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The Honda Civic Si May Be the Best Cheap Driver’s Car You Can Buy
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The sportiest Honda Civic you can buy, of course, is the Type R — a stripped-down, track-oriented, 306-horsepower hot hatchback. The S, in contrast, is the sportier Civic — slotting between that bewinged sports car and the standard model. Unlike the Type R, the Si is a sedan or coupe, not a hatch; it puts out 101 fewer horsepower; and the styling is markedly less turnt. Most importantly, it also costs around $11,000 less than the Type R.
Honda gave the Civic Si a facelift for the 2020 model year, but it does not alter much: tweaked bumpers, LED lights, more driving assistant tech and a shorter final drive ratio to improve acceleration a bit. But in this case, minimal substantive changes are a good thing. For a hair above $25,000, Honda may have the best value driver’s car on the market, undercutting both the Volkswagen GTI and the Mazda MX-5 Miata on price — and those minor tweaks only add to the value.
The Civic Si is fun to drive — sometimes too fun.
Look, your jaw won’t smack against the tabletop when I tell you about the Civic Si’s potent 1.5-liter four-pot that delivers 205 hp and 192 lb-ft of torque. But, as with the Toyota 86/Subaru BRZ, power output isn’t everything. The Civic Si amps up the fun parts of driving. It has a short-throw six-speed manual; plus, the engine makes a lot of the right kind of noises, and comes to life higher in the rev range. The Civic Si begs you to hoon it around like some sort of reprobate.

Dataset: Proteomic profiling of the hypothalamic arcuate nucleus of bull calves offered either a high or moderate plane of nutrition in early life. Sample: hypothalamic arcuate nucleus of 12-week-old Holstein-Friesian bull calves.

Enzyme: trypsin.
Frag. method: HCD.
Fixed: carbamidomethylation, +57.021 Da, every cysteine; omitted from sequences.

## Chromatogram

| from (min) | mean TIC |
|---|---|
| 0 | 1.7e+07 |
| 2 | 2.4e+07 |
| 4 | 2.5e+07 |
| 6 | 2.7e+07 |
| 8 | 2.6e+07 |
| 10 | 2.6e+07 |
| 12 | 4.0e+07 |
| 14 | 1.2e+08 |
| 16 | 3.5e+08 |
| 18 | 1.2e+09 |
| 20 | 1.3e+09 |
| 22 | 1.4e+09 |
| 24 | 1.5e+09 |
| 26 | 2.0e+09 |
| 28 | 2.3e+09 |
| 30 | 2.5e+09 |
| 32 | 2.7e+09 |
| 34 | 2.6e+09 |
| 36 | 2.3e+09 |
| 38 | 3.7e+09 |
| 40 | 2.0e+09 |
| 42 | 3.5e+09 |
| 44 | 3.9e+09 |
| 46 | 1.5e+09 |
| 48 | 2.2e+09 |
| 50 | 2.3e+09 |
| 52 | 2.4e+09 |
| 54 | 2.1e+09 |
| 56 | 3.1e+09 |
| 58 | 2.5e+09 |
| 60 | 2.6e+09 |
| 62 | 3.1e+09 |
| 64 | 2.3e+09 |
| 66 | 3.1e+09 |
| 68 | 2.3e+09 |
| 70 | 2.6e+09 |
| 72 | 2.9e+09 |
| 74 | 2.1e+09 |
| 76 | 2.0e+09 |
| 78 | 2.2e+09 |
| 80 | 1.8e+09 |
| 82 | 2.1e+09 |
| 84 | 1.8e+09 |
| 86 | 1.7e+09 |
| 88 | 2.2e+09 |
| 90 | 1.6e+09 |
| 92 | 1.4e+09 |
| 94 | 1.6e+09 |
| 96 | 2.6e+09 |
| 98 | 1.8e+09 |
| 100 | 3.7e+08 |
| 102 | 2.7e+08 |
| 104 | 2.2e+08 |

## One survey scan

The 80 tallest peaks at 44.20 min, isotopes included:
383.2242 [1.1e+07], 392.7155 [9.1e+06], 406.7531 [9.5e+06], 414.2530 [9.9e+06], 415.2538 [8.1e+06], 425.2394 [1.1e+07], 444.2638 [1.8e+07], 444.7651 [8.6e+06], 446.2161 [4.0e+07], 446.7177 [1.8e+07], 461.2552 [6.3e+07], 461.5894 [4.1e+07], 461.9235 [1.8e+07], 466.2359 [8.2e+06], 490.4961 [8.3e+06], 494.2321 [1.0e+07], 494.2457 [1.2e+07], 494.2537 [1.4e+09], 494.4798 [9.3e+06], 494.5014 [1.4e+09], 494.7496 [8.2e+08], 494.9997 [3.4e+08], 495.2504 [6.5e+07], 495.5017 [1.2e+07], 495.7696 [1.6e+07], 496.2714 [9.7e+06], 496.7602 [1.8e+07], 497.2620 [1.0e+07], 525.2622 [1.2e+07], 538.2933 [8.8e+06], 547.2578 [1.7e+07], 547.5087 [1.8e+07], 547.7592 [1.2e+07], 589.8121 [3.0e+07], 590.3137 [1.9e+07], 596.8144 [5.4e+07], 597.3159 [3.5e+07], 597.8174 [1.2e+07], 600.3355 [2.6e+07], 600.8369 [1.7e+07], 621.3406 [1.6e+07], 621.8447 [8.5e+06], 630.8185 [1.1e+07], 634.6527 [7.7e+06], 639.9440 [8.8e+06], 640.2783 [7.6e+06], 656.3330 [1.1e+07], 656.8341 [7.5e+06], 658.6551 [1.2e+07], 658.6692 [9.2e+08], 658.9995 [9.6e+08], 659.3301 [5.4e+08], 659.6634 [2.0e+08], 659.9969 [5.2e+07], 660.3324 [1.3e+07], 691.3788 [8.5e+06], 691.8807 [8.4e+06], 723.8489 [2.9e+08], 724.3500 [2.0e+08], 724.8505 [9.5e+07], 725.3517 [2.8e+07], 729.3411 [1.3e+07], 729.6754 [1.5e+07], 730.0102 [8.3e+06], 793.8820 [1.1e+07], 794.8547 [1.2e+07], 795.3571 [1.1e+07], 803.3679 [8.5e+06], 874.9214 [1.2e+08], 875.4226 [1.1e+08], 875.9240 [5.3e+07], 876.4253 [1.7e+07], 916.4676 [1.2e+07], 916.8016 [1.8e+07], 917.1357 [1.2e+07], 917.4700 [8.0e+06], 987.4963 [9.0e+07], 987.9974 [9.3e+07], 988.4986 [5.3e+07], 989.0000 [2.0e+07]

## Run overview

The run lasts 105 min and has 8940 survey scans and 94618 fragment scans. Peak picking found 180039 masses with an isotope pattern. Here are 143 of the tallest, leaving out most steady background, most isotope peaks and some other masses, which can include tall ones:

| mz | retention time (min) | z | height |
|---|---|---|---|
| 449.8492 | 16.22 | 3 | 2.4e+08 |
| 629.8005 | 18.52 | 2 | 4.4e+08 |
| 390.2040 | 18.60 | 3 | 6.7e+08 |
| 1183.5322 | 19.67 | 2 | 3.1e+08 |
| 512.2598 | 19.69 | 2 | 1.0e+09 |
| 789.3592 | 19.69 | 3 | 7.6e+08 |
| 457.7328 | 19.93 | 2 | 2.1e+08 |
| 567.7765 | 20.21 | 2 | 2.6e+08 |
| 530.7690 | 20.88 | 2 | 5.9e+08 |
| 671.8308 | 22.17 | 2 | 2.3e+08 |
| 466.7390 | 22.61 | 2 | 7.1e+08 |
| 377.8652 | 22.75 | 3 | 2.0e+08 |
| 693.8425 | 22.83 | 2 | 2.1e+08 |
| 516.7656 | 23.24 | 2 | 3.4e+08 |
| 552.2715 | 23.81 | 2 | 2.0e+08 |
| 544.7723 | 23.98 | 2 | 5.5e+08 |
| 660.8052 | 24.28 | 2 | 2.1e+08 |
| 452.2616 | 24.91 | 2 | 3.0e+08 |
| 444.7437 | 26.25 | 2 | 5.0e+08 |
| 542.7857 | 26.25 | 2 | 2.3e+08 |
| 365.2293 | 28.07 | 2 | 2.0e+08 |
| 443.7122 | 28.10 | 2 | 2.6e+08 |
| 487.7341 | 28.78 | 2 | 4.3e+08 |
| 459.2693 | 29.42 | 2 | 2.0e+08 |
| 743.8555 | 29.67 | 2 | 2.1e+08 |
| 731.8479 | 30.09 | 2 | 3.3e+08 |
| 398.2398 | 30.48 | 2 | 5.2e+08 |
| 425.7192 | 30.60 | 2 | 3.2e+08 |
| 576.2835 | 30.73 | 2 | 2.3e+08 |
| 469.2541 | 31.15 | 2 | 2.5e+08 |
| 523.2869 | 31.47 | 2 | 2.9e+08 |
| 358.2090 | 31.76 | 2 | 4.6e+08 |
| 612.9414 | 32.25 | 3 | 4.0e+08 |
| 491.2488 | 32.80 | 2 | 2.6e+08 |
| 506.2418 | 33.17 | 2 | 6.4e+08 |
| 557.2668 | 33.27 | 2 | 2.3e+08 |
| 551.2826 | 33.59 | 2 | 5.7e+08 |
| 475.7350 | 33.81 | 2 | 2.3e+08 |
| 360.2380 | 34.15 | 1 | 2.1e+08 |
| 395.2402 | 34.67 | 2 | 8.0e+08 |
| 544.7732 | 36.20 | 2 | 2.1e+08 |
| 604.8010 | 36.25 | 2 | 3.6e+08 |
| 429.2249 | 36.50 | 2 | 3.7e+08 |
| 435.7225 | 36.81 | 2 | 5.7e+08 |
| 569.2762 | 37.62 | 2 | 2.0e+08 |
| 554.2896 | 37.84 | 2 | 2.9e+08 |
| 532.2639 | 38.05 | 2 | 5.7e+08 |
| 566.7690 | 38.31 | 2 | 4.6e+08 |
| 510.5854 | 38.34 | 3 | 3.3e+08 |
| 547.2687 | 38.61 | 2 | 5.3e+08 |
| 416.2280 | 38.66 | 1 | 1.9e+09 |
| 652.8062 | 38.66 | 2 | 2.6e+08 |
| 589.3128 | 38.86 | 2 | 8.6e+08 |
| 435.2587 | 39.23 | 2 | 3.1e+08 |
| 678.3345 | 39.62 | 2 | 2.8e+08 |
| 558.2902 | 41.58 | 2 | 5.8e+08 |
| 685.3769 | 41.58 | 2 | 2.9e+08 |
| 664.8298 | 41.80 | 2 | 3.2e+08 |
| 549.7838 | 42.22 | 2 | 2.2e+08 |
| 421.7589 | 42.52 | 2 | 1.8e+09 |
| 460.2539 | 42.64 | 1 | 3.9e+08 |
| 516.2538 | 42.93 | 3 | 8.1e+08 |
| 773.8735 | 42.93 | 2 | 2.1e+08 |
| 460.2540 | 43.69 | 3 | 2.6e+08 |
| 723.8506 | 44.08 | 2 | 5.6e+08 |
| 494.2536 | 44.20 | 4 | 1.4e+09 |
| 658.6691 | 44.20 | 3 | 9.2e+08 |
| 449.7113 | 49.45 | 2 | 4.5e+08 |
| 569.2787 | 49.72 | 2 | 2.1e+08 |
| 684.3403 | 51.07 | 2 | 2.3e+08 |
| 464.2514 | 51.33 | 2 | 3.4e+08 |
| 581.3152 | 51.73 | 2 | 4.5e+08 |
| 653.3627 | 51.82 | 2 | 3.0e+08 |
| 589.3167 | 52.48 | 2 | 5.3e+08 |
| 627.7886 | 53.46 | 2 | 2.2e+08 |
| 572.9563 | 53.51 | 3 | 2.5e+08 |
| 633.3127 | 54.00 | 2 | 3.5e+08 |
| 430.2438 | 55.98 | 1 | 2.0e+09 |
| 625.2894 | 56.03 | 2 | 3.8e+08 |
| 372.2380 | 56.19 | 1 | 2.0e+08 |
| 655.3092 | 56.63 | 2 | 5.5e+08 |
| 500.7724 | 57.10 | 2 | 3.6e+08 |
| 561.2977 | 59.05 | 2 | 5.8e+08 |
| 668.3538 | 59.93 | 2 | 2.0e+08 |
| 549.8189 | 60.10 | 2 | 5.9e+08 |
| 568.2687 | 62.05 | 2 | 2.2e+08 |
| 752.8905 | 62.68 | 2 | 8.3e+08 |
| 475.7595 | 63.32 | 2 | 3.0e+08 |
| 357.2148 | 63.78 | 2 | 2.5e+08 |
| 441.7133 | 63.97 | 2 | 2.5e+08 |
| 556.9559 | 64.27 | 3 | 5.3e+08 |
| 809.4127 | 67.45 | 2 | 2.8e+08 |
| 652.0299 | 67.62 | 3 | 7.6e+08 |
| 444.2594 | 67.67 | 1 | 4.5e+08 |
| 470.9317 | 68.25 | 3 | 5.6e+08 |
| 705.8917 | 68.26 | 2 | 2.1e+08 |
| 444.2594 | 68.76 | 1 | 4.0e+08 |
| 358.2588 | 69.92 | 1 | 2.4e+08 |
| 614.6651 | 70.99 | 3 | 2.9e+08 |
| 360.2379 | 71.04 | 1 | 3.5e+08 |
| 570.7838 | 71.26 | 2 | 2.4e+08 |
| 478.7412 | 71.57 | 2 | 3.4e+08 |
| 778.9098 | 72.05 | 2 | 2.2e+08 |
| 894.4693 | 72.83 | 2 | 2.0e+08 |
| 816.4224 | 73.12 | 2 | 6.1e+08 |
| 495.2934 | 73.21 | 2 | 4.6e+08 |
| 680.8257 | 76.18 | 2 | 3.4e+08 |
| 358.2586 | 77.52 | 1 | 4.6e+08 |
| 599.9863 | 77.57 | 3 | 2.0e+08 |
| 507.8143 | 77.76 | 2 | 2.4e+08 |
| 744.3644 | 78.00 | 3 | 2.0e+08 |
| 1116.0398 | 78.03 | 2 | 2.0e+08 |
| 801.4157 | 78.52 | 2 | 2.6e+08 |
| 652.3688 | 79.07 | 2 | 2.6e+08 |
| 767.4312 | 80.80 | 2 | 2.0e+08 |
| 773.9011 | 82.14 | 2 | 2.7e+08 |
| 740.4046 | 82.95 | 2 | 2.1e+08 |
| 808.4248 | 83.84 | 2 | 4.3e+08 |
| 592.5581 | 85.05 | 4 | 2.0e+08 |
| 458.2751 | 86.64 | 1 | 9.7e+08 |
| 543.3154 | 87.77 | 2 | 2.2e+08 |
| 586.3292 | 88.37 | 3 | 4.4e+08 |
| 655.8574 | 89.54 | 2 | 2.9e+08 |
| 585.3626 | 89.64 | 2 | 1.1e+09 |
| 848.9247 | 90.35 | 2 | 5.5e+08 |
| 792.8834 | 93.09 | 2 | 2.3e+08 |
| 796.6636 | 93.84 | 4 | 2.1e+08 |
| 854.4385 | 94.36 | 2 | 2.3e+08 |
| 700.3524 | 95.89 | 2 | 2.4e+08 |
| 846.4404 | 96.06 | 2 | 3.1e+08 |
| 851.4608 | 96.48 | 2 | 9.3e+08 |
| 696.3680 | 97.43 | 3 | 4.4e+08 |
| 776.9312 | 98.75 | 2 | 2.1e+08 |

The only drawback to the Civic Si is there’s no chill mode. You have to be engaged and ready to run, even when you just forgot to buy coffee and need to make an early-morning Starbucks run.
The Civic Si is refined.
Like the Volkswagen Golf, the Civic stands out from the compact shitboxes in its price range by feeling better-made than it should for the price. The original Civic was a great concept, and Honda’s since spent decades perfecting it. It’s an impressively solid all-around car — and an excellent base to tweak for a performance car.
Every little detail with the Civic Si feels spot-on. Nothing feels like a sacrifice. It corners with aplomb, and has perfectly weighted steering. Even with its lowered sport suspension, it weathered rutted late-winter Detroit roads without jarring impacts. The sport seats were supportive, and the cabin sealed out a good chunk of road noise. Honda even threw some grippy high-performance summer tires on my tester (admittedly, a bold choice for Michigan in March).
The Civic Si is still practical.
Life changed drastically during my early-March week with the Civic Si. As the world juddered to a halt around me, I was forced to use the car for practical matters I hadn’t anticipated — like shopping for weeks’ worth of groceries in a single trip. Yet, in a performance that would shame many similar-sized crossovers, the Civic Si’s capacious trunk handled everything without me having to bash up items by cramming them in — or supplement the cargo capacity by using the back seat.
While a hatchback option for the Civic Si would be cool, I don’t think you need one for it to be a fully-functional everyday family car. (That said, you may still want your partner to drive a CR-V — y’know, for relaxed road trips.)
Price as Tested: $26,130
Drivetrain: Turbocharged 1.5-liter inline-four, six-speed manual, front-wheel-drive
Power: 205 hp, 192 lb-ft
Fuel Economy: 26 city, 36 highway
Honda provided this product for review.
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